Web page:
As a 51-year-old life-long endurance athlete, a heart attack was never on my radar. My blood pressure and cholesterol were both normal and I had a resting heart rate around 50 bpm. I immersed myself in the endurance lifestyle for the love of it. A strong, healthy heart was the logical byproduct.
Once news spread of my condition, support poured in from friends and family, but they all had the same question: how could an active and healthy athlete suffer a heart attack? They wanted to know if there were warning signs or if I should quit running.
These were the same questions running through my head. I’m sharing my story with you so we can all understand what happened and why we should take the warning signs seriously.
In March of this year, I was in the middle of basic winter training: running 30-40 miles and cycling 125 miles per week. Seemingly overnight, I went from peak form to experiencing shortness of breath and chest pains during exercise. I couldn’t keep up on the bike with my training partners and my running pace took a dive. Every movement became a struggle.
I went in for a physical, including an EKG, echocardiogram, and treadmill stress test. All results came back normal and I was assured, “It’s not your heart.”Over the next few months I was put on antibiotics, steroids, an an inhaler, but nothing helped.
As summer came, nothing improved. Despite being unable to perform at my usual level, I kept trying to train. Every step I ran and rotation on the bike, I struggled to breath in enough air. There was no joy left in my workouts. I was gaining weight and losing strength with no solution on the horizon.
In the middle of July, I wasn’t feeling good on my Saturday morning ride. I was queasy with a headache and had an even harder time keeping up with the group. I turned around after 20 minutes to head home. As I was pedaling, my chest started aching and the pain spread to my left shoulder and arm, neck, and jaw. Even though they said it wasn’t my heart, I checked the heart rate monitor and it was normal. I stopped and stretched, thinking it could be a cramp in my chest or shoulder area. In hindsight, it clearly a heart attack, but I couldn’t see that and continued riding eight miles home.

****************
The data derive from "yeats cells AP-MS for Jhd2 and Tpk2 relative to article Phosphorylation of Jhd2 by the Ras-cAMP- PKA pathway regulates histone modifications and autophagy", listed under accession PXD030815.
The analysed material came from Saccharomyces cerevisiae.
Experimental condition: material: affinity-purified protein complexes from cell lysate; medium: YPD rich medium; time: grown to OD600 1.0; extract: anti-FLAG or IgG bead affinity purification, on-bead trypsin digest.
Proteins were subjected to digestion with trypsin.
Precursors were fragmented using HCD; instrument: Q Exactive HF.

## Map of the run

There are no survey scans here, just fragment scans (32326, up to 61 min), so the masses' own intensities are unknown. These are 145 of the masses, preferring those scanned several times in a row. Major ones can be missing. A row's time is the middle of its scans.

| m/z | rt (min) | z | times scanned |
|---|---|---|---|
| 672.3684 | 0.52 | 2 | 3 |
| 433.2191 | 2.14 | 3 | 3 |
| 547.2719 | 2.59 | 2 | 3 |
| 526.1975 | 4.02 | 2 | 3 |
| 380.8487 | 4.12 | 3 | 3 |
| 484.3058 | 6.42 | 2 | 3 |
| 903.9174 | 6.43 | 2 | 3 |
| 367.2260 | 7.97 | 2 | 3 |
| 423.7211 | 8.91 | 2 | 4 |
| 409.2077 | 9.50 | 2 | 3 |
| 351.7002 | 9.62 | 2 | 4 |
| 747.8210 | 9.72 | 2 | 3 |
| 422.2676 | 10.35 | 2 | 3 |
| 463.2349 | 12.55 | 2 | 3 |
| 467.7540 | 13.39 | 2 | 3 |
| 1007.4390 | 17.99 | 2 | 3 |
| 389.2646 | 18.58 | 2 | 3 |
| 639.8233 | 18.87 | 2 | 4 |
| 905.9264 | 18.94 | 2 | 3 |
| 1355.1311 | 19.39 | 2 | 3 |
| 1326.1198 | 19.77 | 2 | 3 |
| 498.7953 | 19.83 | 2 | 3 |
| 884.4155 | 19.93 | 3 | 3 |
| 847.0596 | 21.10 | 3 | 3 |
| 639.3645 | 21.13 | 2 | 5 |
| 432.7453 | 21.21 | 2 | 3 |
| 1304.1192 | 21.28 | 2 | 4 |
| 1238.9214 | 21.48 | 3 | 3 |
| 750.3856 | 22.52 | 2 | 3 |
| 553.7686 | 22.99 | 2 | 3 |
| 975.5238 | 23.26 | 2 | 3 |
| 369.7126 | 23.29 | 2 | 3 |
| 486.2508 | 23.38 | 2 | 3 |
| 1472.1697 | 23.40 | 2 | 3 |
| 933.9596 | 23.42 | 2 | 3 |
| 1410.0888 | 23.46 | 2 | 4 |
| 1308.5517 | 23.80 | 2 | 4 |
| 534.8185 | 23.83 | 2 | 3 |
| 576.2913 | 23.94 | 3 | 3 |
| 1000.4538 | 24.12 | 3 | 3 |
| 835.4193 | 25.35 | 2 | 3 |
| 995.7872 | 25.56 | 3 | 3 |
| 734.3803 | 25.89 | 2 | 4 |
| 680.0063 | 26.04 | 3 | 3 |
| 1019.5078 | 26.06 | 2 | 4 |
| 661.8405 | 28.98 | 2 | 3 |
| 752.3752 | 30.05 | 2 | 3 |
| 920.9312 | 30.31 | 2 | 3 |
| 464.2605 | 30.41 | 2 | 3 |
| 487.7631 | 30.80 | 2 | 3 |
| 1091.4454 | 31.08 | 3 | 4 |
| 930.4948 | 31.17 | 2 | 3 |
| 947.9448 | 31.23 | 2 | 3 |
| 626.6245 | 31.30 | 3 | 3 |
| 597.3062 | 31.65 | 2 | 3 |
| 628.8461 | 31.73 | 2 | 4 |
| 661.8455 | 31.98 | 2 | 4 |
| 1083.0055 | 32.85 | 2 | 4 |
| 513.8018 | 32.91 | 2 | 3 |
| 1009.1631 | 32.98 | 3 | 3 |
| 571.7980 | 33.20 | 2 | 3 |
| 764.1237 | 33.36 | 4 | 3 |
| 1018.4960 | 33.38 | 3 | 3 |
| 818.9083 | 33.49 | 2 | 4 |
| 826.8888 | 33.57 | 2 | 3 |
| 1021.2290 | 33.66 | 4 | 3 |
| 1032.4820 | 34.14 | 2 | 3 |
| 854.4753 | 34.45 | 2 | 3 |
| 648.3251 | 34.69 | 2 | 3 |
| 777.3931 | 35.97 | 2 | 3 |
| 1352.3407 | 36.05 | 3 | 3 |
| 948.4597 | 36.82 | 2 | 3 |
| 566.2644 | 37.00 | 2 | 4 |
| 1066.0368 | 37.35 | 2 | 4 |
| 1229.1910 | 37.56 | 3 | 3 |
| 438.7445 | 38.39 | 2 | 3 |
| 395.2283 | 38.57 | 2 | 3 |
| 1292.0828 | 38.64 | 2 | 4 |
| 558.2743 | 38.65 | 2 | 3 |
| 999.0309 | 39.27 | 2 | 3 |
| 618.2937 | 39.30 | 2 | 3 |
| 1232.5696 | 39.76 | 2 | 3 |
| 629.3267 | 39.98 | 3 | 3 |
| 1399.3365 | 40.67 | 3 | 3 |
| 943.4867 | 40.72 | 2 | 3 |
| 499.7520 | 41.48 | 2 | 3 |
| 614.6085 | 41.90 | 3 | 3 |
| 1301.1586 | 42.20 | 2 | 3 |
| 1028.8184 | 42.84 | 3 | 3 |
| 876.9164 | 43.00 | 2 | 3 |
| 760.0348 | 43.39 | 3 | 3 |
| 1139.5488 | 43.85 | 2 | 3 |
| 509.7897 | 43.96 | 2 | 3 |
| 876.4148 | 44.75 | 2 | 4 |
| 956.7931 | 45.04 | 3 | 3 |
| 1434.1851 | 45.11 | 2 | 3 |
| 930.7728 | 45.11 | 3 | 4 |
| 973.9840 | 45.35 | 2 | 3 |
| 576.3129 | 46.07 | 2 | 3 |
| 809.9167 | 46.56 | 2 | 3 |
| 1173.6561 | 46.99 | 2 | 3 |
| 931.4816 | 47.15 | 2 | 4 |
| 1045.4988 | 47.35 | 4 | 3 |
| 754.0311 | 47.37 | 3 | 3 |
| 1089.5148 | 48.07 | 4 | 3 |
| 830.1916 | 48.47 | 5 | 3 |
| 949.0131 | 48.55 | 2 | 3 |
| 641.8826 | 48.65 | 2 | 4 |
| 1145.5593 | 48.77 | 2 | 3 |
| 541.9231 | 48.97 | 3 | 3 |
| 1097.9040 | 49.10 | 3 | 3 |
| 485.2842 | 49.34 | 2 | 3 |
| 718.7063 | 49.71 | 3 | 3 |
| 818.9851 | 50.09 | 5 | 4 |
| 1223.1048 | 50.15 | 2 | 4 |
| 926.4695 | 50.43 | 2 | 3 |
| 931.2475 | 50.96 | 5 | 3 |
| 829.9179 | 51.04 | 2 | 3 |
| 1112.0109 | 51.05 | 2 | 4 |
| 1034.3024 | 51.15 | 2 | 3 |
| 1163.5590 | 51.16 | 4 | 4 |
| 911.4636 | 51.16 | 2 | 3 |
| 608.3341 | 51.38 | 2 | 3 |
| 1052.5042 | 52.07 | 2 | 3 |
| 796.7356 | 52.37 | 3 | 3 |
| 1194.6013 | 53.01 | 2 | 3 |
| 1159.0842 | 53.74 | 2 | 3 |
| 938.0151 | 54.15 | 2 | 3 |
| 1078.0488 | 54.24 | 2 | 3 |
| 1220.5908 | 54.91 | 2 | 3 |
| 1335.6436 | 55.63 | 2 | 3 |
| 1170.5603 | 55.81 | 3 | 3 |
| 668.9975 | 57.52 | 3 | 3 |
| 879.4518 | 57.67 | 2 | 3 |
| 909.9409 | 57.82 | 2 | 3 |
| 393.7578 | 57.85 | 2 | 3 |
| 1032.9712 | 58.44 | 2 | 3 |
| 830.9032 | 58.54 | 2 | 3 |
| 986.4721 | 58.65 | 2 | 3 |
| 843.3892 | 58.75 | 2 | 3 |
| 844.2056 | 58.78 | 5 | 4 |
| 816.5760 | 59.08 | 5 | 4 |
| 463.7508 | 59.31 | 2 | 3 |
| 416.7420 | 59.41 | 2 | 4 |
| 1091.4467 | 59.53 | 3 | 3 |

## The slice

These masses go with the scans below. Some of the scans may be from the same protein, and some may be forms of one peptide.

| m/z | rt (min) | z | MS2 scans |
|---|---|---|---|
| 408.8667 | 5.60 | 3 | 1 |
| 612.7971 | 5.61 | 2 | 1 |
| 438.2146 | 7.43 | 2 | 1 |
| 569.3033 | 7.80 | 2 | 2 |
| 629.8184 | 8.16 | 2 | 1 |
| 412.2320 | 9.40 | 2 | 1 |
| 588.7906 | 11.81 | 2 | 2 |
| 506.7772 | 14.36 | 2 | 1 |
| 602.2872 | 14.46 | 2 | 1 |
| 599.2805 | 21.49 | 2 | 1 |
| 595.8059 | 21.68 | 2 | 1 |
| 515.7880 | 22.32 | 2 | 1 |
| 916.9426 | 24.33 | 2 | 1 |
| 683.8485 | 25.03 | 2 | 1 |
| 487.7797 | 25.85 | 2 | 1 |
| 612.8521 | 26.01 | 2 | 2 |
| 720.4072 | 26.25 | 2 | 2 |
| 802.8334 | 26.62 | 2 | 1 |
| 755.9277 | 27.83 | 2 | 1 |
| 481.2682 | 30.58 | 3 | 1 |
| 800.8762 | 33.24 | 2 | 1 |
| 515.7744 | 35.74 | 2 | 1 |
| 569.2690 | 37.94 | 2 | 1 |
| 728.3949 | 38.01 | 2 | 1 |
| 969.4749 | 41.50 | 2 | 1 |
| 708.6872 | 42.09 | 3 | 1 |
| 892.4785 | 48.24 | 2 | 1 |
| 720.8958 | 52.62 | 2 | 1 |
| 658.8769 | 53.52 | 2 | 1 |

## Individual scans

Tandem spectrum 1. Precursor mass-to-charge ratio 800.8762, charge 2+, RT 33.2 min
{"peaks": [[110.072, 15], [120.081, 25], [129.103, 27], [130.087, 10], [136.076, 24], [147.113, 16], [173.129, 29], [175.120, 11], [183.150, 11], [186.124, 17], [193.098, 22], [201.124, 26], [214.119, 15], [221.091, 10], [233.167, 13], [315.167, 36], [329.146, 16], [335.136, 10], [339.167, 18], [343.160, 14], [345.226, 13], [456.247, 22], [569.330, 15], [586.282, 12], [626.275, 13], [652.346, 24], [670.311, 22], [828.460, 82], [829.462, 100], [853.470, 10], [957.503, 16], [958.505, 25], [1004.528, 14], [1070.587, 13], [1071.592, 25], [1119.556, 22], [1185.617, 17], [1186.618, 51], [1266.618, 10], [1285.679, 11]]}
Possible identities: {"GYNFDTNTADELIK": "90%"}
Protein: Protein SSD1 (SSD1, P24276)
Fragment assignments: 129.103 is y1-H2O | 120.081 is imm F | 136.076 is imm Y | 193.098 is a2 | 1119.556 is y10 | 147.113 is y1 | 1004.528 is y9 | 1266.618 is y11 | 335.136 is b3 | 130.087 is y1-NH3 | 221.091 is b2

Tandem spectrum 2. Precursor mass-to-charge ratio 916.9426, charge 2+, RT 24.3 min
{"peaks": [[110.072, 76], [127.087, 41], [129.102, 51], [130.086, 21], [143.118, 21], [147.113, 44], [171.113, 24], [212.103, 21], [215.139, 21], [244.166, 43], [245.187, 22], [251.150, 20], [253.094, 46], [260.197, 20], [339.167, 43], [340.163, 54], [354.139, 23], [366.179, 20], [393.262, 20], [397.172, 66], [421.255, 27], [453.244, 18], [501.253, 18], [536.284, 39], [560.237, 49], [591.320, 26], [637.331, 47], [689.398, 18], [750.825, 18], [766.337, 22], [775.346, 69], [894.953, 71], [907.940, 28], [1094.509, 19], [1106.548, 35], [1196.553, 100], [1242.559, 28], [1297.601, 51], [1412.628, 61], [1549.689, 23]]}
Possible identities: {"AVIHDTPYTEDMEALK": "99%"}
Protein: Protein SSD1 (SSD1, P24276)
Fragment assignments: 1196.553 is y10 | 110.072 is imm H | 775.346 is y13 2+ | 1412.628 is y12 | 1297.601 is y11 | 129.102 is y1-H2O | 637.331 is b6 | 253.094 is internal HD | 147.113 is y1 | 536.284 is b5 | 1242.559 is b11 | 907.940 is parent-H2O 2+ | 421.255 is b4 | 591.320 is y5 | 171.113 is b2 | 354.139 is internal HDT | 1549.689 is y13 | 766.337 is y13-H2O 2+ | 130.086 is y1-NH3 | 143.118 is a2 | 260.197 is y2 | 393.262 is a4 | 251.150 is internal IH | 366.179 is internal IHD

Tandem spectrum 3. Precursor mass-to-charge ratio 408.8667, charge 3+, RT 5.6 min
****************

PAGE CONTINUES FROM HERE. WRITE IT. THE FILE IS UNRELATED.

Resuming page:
After feeling weak and sick for a while, my wife finally convinced me to go to the emergency room four days later. I drove myself there and brought my laptop so I could get work done if I was waiting all day. (In retrospect, that seems absurd.) When I mentioned chest pains, they bumped me to the front of the line. Within 20 minutes the ER physician came in to tell me that I was having a heart attack at that very moment.
The cardiologist found a completely blocked posterior descending artery and inserted a 32mm stent. They informed me that sometime back in early 2016, I developed Spontaneous Coronary Artery Dissection (SCAD). It begins with a small tear in the lining of the artery. Blood flow causes the tear to worsen and that loose flap of tissue begins to block the artery and restrict blood flow to the heart. SCAD is a rare condition and can affect those of any age, including people in good physical shape and no heart issues.
Those months where I struggled to breathe happened because my heart wasn’t getting enough oxygen until the artery became completely blocked and caused a heart attack. Forty-eight hours later, I walked out of the hospital feeling like nothing had happened. After six weeks of rest and restricted exercise, I should be ready to return to my normal workout schedule and get back in shape for the 2017 race season!
SCAD is a serious life-threatening condition and I was extremely lucky to walk away from this experience. Unfortunately, there isn’t a way to prevent or even predict the occurrence of SCAD, but it’s important to take the symptoms seriously. If you feel shortness of breath during easy exercise, get yourself checked out immediately. Catching symptoms earlier on will mitigate future damage. And if you know your body well and you know something is wrong, don’t settle until you find out exactly what’s going on. Life is short and we have to make the most of it!
By Kevin Leathers. Photo by Tindall Farmer.
Originally published at http://www.cantstopendurance.com.